JAPAN'S EARLY PALAEOLITHIC FABRICATION SCANDAL
Cultural Resources Laws on the Internet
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by Charles T. Keally|
August 12, 2001
The Japanese Early Palaeolithic fabrication scandal has caused considerable discussion of ethical and professional standards. Japanese archaeology effectively lacks clear, written codes for ethics and professional standards. The fact that Japan has one of the world's best laws for the preservation of cultural properties, and numerous government white papers and guidelines for conducting archaeological work, obscures the fact that (1) these laws, white papers and guidelines are not generally in the hands of the field archaeologists, or referred to by them, and (2) they are not available on the Internet on the Agency for Cultural Affairs's web site. (Note that the Ministry of the Environment does post its relevant laws and regulations on its web site [see links below].) Matters related to the law and regulations are generally handled by the local municipality office or the prefecture or the Agency for Cutural Affairs; these are not matters generally handled by the field director on an archaeological project.
Moreover, in reports on archaeological work done under the law (contract archaeology), reference is made to the relevant laws and regulations in all the US reports I have seen, but not in any of the more than 1,000 Japanese reports in my possession.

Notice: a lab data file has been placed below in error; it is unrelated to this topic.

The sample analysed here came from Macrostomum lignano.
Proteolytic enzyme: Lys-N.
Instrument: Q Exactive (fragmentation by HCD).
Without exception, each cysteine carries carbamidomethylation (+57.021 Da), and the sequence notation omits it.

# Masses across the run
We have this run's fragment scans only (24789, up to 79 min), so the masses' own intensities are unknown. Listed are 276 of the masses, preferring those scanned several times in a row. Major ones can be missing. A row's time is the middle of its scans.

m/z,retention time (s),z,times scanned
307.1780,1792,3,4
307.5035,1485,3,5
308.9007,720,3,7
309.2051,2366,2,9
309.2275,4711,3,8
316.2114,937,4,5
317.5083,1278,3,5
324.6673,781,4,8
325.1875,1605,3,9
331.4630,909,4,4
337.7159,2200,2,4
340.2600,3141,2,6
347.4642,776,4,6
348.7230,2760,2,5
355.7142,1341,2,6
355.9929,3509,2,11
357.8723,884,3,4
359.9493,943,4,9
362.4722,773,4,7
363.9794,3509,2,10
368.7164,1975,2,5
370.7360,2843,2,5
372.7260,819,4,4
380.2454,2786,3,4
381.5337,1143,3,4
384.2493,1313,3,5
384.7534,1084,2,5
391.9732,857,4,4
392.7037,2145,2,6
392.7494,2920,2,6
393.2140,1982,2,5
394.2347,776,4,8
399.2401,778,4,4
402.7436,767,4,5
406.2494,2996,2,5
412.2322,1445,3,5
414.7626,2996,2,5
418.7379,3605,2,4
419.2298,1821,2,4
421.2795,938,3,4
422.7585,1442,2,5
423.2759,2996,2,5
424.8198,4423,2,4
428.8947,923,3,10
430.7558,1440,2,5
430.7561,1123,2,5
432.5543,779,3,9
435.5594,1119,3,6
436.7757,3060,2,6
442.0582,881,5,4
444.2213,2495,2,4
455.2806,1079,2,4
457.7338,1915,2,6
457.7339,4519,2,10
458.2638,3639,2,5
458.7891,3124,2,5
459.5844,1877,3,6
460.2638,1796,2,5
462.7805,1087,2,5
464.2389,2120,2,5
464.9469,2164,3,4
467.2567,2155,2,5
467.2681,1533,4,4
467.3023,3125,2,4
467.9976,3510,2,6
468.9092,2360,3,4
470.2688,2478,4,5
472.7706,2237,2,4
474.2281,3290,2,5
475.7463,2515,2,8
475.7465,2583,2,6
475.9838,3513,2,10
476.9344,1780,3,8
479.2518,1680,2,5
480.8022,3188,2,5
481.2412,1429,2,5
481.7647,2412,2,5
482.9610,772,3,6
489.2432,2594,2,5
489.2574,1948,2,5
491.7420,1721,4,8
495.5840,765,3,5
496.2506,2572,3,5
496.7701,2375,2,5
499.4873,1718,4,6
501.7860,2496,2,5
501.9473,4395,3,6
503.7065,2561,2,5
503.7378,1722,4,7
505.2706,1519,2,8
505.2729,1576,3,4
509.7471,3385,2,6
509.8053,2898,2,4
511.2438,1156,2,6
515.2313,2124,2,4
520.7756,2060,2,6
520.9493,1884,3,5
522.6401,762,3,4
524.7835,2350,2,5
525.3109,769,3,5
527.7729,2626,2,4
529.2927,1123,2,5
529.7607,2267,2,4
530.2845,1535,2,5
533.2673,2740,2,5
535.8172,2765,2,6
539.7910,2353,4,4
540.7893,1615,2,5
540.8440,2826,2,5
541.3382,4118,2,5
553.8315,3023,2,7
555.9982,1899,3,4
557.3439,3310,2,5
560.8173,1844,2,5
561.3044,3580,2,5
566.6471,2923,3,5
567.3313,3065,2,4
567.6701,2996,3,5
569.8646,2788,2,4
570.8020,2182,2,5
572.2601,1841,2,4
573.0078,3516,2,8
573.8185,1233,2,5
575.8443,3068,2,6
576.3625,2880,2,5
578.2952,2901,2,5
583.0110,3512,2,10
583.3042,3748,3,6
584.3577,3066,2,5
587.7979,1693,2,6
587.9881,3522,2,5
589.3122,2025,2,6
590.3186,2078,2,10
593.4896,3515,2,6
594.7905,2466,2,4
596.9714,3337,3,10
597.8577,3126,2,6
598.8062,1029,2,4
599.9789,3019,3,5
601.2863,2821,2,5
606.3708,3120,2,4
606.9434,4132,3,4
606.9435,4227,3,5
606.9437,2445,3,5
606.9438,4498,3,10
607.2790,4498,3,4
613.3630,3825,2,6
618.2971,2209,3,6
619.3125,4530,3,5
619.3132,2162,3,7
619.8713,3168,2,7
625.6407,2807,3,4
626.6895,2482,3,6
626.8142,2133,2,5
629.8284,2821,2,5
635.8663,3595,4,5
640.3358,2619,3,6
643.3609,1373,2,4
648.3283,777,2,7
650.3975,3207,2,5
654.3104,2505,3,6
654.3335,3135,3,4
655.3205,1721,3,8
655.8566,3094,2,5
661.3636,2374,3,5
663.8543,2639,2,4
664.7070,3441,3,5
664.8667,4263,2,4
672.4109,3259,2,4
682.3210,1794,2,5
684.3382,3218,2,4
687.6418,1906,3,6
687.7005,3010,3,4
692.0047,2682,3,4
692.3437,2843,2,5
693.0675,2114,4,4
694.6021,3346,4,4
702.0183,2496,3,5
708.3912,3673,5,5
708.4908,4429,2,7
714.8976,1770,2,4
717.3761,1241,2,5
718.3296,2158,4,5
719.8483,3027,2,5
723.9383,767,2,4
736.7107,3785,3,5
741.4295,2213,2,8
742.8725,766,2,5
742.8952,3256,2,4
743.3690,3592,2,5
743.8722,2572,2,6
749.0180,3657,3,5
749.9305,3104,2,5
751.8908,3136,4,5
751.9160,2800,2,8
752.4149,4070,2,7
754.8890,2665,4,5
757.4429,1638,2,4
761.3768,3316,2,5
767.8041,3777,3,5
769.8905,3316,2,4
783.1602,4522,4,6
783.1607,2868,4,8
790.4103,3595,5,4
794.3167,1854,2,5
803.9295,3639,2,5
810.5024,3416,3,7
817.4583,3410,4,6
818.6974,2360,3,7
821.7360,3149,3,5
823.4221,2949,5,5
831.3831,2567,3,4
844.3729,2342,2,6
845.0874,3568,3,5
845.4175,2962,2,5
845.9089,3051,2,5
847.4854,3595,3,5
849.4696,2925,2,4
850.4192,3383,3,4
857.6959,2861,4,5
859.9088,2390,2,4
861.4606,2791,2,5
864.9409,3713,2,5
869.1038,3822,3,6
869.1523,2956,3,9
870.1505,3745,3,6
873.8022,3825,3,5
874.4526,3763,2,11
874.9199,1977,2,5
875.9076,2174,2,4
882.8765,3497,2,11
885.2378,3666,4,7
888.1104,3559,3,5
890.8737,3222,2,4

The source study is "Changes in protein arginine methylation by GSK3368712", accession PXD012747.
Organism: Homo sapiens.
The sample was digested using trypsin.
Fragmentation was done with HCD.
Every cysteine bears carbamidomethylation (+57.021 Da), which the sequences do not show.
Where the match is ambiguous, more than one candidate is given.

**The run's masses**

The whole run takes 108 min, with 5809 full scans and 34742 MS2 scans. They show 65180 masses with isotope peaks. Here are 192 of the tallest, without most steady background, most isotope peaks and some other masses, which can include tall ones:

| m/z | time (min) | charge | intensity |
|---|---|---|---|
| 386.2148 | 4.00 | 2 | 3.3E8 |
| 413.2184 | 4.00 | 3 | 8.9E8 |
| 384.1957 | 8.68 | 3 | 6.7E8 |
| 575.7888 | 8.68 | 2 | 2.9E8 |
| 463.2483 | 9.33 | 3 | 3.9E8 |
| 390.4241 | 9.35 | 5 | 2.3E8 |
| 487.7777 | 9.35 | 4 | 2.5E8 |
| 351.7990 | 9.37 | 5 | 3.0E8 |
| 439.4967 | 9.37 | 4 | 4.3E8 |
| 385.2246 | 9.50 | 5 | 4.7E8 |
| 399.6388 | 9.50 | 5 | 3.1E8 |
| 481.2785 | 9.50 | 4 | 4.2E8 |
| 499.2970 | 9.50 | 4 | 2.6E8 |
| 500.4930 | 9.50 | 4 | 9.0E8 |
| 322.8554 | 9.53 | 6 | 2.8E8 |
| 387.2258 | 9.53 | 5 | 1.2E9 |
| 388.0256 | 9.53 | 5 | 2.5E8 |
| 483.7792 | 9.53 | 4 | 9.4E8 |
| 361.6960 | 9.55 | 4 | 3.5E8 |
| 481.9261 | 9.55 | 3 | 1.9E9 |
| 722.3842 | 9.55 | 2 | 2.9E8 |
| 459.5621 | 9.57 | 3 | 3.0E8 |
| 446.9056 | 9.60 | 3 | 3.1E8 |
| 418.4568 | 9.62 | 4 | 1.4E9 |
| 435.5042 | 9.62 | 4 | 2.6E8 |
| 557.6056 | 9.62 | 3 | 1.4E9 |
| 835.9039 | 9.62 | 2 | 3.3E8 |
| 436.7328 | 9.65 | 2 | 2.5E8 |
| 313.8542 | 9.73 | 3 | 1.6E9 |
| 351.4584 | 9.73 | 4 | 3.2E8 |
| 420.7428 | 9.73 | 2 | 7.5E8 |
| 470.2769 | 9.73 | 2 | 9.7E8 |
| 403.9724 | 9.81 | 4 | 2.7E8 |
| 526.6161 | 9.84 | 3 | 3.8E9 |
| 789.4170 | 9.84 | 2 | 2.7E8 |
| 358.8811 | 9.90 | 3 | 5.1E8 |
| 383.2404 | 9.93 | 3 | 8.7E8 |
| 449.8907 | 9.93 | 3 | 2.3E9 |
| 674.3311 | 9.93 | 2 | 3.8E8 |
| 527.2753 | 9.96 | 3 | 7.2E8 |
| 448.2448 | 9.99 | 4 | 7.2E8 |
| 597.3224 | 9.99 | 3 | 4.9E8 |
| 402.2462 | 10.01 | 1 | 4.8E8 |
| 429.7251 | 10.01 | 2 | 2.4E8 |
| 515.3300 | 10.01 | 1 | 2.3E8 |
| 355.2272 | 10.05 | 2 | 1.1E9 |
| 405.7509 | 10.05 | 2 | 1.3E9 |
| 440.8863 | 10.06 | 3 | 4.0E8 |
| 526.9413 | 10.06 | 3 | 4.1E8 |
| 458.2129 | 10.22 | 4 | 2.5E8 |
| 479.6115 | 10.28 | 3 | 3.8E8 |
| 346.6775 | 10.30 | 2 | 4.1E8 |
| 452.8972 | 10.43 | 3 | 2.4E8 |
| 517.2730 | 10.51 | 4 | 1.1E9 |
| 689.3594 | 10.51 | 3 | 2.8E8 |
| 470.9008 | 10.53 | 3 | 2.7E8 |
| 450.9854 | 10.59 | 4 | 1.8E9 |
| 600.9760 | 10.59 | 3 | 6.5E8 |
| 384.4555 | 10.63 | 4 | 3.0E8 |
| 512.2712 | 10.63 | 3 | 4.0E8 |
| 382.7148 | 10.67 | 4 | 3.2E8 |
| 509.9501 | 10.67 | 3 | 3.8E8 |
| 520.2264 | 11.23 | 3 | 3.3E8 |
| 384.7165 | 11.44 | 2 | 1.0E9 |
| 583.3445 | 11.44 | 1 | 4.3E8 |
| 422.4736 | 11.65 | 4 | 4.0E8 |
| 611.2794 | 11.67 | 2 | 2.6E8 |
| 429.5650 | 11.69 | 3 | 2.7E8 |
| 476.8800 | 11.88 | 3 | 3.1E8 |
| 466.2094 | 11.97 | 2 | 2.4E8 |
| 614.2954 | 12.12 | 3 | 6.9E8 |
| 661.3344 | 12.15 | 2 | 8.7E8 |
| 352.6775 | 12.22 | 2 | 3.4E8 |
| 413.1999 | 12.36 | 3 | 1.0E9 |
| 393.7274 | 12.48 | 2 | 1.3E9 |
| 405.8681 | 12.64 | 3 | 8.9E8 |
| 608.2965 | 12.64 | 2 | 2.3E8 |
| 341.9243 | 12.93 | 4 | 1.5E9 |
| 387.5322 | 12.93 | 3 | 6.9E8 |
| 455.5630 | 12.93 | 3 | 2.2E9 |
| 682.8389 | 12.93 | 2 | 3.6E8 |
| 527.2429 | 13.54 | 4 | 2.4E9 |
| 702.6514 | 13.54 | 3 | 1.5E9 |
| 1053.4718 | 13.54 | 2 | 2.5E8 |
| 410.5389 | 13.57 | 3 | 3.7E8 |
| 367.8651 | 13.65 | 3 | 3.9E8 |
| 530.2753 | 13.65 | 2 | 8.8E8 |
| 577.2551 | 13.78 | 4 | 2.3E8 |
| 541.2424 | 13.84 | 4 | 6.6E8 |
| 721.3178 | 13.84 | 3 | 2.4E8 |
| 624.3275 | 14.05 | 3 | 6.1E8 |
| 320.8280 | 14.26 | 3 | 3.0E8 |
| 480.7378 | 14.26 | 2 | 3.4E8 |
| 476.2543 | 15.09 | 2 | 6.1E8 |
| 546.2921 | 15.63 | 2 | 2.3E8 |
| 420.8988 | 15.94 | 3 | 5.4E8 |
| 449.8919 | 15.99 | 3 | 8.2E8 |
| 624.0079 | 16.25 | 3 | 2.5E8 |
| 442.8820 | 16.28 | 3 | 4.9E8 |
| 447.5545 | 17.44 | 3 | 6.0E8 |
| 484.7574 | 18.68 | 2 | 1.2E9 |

These facts suggest to me that, in general, Japanese archaeologists have a low awareness of the laws and regulations under which they work. In such a context, it is expectable that there would also be a very low awareness of the need for clear, written codes of ethics and professional standards.
- Archaeology falls under the
Agency for Cultural Affairs (in English)
[in Japanese], but that agency's web site does not have the laws posted, only a short introduction to
Cultural Properties Preservation (in Japanese only).
Japanese Cultural Properties Preservation Law (in Japanese, on an individual's home page). Construction-related rescue archaeology falls under
Article 57, section 2.
The Environmental Impact Assessment Law of June 1997 (in English)
[also available at ...]
[or in Japanese at... then select "Kankyo Eikyo Hyoka Ho (Heisei 9th Year)"].
Laws, Regulations, and Standards Related to Cultural Resources
This index is also available at ...
National Historic Preservation Act of 1966, as amended
U.S. Code, (16 USC 470 et. seq.) (NHPA)
National Environmental Policy Act of 1969, as amended
U.S. Code, (42 USC 4321 et. seq.) (NEPA)
National Register of Historic Places
Code of Federal Regulations, (36 CFR 60)
[also at ...]
Criteria for Evaluation (for inclusion in the National Register)
Code of Federal Regulations, (36 CFR 60.4)
Determinations of Eligibility for Inclusion in the National Register of Historic Places
Code of Federal Regulations, (36 CFR 63)
[also at ...]
Procedures for State, Tribal and Local Government Historic Preservation Programs
Code of Federal Regulations, (36 CFR 61)
Native Americans Graves Protection and Repatriation Act
Code of Federal Regulations, (43 CFR 10) (NAGPRA)
The US Secretary of the Interior's "Professional Qualification Standards" (48 FR 22716)
Select 69.1 for Appendix A with these qualification standards.
The Secretary of the Interior's "Historic Professional Qualification Standards"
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